Alice  Fujii

Community Members
Community members affiliated with the University of Hawaii Hilo are Talaite Petrowski and Leomi L. Bergknut.

  • Talaite volunteers her time with the coordination of ticket sales and making sure info on the event is current.
  • Leomi is the Event Coordinator and Co-Chairs the Trade Show this year.  She is also the organization’s grantwriter and keeps the planning of the event “on-task.” Leomi shares, “Let’s not forget to say Mahalo to Nina Tanabe who chaired last year’s Trade Show which continues to improve every year.”

Intern Students from UH-Hilo
This year we welcome 3-Intern students from the University of Hawaii Hilo’s College of Business Education (UHH-CoBE) and they are:

  • Ashley De Mattos is Co-Chair of the Trade Show with Leomi and contacting vendors for the event.
  • Gaylyn Respecio is developing a brochure for the event and the organization and a member of the Trade Show Committee.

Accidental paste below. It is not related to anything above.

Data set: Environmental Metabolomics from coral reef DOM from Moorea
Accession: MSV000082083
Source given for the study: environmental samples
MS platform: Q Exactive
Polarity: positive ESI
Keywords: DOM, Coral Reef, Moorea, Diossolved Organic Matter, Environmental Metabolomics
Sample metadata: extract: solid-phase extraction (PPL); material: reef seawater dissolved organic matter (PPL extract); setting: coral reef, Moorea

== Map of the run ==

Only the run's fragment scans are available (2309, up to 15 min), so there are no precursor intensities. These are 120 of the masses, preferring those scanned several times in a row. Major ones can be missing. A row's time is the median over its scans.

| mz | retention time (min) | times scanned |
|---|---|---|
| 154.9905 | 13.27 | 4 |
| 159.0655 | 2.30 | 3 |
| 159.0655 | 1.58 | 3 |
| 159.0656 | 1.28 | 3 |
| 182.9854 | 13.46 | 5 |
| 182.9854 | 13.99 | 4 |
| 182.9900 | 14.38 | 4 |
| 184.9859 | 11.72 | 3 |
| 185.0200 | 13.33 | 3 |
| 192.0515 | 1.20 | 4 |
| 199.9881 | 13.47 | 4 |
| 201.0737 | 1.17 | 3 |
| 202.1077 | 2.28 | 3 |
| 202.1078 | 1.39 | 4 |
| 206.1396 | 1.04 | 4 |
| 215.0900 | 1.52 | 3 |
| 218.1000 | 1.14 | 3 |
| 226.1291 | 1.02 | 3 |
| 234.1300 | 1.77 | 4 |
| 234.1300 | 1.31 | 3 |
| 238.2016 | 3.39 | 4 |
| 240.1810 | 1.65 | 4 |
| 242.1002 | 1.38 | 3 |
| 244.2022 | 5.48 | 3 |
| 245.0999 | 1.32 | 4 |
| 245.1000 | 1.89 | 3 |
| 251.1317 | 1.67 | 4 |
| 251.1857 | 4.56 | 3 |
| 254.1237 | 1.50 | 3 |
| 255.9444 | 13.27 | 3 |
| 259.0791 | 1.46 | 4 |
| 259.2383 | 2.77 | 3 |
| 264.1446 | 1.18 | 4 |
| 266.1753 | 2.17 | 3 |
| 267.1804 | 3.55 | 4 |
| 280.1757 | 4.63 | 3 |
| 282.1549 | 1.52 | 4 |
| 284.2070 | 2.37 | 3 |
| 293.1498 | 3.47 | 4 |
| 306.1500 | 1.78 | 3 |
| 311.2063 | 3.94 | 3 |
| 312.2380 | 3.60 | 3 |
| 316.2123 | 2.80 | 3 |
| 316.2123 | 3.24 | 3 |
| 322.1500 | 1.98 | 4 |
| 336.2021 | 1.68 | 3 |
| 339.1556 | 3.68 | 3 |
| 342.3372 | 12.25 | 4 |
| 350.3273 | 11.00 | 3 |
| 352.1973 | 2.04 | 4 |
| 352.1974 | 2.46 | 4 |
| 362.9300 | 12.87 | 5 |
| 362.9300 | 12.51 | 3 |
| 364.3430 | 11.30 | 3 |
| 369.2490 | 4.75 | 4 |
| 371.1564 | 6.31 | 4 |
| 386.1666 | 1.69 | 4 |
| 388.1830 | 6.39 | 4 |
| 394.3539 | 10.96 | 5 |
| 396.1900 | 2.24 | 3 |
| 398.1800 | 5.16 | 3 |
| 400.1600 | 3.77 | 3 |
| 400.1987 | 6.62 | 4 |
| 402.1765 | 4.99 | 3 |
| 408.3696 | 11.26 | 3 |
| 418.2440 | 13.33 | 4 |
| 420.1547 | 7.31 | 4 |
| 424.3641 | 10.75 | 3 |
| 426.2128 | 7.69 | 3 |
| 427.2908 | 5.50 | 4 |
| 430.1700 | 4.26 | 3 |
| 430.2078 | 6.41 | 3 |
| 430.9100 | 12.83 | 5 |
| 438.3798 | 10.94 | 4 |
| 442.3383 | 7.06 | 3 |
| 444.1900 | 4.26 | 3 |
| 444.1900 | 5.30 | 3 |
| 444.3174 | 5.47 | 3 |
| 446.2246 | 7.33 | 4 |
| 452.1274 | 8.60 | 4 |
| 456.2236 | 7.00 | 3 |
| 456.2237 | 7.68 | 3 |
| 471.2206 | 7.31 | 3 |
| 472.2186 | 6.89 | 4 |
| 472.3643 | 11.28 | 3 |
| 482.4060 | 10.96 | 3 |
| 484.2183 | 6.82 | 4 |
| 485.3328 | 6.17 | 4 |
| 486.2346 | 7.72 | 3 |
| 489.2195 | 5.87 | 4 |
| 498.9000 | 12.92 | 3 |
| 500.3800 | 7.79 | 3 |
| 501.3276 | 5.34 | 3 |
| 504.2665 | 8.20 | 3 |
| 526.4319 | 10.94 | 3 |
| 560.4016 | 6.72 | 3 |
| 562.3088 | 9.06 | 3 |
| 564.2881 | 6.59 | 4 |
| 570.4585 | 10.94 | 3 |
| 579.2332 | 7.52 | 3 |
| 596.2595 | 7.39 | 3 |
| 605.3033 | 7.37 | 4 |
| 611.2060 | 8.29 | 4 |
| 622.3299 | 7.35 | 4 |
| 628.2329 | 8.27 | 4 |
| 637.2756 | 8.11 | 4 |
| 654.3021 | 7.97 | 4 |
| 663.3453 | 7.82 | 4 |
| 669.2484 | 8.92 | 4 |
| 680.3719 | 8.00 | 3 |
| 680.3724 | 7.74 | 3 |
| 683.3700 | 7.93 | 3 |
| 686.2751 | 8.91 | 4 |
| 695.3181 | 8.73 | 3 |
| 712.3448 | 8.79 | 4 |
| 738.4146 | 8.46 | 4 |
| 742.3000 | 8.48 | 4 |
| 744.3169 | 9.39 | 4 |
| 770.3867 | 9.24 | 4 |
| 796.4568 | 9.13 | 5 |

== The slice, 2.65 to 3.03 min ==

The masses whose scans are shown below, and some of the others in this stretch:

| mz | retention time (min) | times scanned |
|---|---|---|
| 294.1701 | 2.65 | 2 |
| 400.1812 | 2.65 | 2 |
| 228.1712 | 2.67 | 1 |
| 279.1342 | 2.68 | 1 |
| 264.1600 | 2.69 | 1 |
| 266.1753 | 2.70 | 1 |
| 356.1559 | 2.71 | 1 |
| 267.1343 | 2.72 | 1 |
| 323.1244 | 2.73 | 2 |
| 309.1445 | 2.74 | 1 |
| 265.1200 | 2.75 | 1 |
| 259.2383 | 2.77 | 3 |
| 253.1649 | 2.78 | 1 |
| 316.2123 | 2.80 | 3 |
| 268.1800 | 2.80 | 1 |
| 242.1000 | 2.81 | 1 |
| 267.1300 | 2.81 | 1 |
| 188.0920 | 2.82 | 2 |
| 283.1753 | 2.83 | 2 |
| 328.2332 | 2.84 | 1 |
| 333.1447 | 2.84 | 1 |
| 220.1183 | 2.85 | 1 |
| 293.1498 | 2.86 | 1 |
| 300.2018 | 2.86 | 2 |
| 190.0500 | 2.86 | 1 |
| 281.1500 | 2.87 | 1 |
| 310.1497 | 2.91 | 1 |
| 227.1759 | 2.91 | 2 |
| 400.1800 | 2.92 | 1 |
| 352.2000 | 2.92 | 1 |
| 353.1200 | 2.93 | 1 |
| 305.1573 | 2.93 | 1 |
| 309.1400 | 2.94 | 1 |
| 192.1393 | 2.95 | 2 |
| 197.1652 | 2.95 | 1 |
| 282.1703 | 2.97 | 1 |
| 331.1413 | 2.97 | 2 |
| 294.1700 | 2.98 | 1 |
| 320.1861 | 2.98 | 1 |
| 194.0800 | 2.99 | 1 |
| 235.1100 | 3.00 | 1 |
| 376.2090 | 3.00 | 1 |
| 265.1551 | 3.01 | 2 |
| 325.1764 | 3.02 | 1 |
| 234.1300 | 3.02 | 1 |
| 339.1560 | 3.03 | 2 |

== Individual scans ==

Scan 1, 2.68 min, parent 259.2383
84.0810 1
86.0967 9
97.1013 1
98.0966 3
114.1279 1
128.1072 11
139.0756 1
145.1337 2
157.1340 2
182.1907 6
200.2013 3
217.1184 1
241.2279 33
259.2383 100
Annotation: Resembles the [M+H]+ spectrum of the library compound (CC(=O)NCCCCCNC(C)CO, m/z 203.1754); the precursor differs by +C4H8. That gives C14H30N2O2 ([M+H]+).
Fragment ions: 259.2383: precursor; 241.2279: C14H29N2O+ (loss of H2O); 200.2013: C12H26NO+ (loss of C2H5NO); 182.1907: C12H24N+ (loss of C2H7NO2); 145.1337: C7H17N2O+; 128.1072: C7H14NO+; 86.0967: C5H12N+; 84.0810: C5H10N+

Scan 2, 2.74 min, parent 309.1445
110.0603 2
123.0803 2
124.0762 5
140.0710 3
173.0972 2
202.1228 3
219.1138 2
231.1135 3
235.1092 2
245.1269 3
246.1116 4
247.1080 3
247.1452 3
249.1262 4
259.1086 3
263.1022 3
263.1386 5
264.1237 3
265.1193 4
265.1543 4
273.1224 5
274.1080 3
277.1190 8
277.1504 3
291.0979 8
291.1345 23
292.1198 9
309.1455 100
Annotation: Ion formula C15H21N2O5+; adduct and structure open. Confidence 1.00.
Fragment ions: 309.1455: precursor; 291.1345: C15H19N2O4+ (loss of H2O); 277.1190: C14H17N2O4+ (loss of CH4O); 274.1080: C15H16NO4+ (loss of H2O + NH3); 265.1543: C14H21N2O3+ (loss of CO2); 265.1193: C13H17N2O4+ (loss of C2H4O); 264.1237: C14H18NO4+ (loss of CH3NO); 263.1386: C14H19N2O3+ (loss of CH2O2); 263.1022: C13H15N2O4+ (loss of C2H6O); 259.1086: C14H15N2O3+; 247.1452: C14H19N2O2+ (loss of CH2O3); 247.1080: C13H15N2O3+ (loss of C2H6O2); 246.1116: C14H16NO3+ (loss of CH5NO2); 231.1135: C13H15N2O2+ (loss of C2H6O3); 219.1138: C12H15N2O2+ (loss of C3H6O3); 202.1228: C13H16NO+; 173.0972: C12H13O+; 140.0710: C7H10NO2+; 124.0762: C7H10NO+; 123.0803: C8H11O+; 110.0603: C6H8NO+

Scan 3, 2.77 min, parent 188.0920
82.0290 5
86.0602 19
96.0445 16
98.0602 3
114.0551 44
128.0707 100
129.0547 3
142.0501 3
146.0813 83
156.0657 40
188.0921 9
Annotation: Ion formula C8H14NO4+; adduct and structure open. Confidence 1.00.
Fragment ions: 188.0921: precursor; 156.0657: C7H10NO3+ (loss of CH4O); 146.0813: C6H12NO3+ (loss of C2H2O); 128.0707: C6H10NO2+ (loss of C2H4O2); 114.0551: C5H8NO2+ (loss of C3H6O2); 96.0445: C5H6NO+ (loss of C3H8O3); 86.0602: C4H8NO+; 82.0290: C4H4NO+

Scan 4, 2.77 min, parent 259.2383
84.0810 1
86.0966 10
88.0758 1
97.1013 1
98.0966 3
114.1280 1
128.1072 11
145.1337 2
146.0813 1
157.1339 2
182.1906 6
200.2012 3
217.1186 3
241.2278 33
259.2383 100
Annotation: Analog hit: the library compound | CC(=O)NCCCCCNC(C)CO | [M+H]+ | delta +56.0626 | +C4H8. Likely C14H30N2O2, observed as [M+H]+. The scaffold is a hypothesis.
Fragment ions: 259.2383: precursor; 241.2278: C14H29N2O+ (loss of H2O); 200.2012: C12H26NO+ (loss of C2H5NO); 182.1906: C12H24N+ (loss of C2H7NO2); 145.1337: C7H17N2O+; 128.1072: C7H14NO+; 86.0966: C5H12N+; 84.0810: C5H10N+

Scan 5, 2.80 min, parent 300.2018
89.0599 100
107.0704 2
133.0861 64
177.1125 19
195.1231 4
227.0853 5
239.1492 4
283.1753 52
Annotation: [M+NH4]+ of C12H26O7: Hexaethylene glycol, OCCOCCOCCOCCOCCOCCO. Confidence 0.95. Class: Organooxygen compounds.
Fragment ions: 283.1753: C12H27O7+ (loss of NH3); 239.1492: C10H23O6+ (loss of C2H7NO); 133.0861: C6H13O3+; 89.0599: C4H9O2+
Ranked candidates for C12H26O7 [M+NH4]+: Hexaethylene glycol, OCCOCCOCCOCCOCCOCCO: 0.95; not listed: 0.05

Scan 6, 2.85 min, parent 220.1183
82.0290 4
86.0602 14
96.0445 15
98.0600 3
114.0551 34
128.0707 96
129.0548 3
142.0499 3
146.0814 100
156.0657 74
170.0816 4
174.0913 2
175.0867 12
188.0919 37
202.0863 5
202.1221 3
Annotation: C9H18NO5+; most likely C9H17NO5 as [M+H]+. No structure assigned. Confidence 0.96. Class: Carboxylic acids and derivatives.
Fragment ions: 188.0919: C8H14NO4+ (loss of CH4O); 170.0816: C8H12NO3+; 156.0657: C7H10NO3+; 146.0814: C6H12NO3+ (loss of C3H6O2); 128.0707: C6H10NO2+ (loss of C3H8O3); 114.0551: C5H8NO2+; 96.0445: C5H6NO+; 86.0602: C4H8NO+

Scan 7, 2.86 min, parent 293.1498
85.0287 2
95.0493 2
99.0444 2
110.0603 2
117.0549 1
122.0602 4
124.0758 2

• Casey Rabago has a background in accounting and is assisting the Ticket Sales committee with projections and marketing of tickets.

The marketing of our event with our website and the press has been coordinated with Cristine Hafner of Hafner Creative Communications.  A member of her team, Fern Gavelek, has also promoted our event and contributes as part of the Trade Show Committee.

From the Hilton Waikoloa Village Assistant Director of Catering, Kristine Gancinia, continues to collaborate and finalize details for the Taste of the Hawaiian Range.

The Taste Planning Committee Members Front Row: Milton Yamasaki, Mary Kaheiki, Marla Fergerstrom 2nd Row : Fern Gavelek, Jeri Moniz, Tom Asano 3rd Row: Cristine Hafner, Leomi L. Bergknut, Chris English Back Row: Kristine Gancinia, Nina Tanabe, Susan Miyasaki Missing: Russell Nagata, Wayne Nishijima, Sandy Barr Rivera, Talaite Petrowski